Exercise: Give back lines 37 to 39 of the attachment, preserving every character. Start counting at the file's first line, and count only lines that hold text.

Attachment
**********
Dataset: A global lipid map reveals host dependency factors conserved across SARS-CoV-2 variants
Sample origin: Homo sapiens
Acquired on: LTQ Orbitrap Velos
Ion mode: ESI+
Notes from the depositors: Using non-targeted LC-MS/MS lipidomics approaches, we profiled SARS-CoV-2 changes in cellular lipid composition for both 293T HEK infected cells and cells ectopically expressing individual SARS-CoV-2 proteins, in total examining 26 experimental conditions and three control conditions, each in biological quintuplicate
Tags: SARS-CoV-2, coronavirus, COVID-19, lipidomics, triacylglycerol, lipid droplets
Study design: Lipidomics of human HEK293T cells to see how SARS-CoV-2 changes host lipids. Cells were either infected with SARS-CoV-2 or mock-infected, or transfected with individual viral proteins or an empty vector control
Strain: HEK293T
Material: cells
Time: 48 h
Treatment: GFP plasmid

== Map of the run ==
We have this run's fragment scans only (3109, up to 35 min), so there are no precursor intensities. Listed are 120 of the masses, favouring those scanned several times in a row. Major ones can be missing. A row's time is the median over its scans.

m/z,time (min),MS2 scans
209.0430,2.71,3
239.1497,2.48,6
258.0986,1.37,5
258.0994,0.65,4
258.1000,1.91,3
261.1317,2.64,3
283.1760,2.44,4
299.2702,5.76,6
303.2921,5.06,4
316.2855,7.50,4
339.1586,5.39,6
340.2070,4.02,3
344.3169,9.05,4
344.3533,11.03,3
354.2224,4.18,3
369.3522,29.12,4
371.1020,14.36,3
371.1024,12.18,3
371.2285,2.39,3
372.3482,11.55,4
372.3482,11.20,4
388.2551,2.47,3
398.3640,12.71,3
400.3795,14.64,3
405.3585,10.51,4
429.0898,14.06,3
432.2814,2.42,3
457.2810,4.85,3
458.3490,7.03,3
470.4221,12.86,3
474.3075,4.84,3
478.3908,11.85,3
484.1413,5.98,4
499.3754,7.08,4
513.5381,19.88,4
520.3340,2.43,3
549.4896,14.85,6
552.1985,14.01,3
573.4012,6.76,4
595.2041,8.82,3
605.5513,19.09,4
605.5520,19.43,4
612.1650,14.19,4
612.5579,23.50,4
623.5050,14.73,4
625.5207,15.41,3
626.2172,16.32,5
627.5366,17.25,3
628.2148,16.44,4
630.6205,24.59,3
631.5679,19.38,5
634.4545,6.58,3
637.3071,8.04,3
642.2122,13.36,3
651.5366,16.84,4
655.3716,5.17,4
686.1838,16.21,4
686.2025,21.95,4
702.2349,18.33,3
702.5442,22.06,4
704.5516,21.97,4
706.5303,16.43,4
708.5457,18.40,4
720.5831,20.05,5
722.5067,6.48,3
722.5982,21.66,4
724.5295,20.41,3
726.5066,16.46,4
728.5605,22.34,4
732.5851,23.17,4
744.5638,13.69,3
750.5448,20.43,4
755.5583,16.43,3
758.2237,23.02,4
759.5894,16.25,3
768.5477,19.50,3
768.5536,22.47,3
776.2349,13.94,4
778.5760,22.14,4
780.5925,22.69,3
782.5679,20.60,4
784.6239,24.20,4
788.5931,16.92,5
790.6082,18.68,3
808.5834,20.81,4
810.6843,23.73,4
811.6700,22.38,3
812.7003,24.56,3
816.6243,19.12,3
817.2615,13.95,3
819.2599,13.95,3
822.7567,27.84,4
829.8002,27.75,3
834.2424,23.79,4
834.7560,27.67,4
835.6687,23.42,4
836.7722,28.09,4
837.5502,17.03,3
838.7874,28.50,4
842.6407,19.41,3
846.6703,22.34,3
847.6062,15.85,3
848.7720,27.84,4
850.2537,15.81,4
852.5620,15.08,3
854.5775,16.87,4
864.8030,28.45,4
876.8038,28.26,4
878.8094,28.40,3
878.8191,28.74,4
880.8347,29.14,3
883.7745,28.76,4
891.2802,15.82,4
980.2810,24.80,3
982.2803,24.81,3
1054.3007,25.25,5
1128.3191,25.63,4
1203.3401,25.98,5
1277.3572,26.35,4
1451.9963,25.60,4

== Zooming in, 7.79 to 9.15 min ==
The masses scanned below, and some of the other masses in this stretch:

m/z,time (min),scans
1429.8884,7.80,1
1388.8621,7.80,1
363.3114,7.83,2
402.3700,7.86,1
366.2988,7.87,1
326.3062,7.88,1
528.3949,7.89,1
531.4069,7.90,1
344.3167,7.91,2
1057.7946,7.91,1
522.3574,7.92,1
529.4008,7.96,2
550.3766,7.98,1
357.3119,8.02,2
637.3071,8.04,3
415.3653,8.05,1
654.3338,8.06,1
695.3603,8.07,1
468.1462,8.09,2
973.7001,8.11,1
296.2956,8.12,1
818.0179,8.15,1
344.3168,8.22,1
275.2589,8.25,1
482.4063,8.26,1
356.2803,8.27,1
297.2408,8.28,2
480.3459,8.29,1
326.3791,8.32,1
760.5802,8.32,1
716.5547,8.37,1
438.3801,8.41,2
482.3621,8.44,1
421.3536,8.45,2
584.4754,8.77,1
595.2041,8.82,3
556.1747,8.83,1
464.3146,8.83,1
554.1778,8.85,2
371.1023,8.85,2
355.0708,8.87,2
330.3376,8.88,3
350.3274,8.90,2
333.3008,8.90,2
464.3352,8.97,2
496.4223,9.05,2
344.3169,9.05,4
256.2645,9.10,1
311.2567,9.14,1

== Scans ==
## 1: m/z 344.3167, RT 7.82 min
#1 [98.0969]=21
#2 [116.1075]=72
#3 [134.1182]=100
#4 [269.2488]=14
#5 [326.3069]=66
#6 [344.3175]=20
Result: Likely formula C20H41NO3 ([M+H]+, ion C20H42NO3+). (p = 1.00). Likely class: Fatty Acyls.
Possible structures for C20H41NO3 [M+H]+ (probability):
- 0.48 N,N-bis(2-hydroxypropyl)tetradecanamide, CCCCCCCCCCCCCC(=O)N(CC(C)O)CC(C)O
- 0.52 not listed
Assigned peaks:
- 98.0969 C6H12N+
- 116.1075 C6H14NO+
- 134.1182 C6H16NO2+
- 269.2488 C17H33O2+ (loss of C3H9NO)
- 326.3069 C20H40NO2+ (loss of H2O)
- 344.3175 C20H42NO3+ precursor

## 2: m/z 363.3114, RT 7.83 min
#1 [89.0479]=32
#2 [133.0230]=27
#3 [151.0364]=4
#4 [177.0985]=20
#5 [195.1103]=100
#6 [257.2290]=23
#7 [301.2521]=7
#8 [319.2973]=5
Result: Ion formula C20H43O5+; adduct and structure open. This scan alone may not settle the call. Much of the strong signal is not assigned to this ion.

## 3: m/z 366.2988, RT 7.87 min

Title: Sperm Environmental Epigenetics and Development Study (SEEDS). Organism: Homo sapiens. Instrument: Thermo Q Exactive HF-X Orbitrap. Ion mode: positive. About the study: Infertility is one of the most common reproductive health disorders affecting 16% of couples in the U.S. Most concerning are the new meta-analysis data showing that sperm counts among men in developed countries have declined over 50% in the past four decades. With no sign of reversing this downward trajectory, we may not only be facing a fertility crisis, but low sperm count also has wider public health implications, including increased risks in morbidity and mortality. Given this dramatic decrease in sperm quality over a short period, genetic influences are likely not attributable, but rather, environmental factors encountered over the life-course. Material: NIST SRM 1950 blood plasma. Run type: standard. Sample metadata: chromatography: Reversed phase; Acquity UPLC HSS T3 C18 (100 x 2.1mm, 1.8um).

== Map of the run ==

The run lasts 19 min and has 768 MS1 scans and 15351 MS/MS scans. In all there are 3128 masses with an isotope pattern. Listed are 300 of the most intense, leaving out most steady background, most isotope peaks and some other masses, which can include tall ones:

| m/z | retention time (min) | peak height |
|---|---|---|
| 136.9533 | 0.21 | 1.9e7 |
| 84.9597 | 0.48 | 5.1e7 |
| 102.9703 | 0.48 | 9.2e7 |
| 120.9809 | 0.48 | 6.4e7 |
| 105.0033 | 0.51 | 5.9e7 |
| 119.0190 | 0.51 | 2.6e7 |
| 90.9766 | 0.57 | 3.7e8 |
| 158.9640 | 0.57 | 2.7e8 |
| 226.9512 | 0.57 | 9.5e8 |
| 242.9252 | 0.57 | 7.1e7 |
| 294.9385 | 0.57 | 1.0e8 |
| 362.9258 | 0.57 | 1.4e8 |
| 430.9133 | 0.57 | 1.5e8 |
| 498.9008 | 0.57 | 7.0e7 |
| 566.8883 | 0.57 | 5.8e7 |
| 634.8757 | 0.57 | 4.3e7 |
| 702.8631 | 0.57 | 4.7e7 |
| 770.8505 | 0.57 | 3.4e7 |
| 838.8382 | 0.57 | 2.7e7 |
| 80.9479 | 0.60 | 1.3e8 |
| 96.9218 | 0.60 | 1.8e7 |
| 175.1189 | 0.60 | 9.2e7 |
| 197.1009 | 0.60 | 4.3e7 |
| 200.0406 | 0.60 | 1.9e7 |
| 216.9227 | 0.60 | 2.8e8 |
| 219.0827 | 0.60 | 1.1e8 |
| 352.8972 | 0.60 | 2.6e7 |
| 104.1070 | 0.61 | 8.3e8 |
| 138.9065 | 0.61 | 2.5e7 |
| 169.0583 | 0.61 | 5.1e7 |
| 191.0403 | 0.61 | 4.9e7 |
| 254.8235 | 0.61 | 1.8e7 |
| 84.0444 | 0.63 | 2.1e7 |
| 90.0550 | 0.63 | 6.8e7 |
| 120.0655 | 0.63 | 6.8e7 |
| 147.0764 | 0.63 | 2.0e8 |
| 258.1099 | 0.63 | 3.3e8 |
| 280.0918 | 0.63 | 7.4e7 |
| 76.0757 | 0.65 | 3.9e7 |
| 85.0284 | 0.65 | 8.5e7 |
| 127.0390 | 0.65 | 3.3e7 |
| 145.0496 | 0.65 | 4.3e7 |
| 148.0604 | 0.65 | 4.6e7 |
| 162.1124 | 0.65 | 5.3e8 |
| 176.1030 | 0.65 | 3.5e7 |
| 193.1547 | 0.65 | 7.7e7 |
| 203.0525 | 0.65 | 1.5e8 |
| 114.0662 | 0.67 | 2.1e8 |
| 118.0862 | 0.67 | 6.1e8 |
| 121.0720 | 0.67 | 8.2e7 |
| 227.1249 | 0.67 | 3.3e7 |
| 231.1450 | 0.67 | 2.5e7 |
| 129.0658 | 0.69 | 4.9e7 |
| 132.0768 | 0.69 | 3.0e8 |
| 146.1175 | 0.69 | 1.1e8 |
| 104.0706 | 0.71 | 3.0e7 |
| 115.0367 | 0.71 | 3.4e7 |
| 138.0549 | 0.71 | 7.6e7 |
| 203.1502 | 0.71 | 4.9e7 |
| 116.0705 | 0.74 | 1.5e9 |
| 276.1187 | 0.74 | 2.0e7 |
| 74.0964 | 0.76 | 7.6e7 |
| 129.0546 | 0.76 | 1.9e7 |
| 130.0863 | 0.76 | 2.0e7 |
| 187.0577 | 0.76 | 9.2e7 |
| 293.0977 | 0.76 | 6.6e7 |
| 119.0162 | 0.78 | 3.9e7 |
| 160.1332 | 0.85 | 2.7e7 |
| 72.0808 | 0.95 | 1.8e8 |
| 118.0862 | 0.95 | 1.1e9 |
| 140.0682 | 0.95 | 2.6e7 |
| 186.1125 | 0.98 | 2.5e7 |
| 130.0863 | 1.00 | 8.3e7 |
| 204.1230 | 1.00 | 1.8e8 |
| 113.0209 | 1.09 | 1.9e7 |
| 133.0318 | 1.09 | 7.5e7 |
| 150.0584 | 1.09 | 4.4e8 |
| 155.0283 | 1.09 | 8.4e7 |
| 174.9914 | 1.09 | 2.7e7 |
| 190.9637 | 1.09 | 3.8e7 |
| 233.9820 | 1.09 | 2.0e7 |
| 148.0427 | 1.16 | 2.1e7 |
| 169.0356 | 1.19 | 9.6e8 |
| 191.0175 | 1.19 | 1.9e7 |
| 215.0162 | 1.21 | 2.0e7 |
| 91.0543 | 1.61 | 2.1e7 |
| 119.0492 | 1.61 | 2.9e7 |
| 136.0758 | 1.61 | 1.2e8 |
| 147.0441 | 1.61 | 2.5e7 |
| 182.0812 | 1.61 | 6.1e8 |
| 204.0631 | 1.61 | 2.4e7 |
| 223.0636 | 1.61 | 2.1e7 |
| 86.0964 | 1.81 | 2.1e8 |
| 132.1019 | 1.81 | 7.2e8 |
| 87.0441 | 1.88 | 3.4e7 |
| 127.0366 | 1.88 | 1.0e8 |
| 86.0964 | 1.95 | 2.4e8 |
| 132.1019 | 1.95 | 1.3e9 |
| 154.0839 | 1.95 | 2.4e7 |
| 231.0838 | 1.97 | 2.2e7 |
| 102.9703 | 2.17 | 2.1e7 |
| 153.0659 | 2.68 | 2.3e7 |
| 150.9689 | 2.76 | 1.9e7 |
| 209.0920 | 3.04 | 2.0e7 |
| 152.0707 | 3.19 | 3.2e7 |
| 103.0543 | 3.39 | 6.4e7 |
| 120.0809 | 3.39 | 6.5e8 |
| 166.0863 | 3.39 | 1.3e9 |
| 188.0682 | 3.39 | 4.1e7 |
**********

398.3640,12.71,3
400.3795,14.64,3
405.3585,10.51,4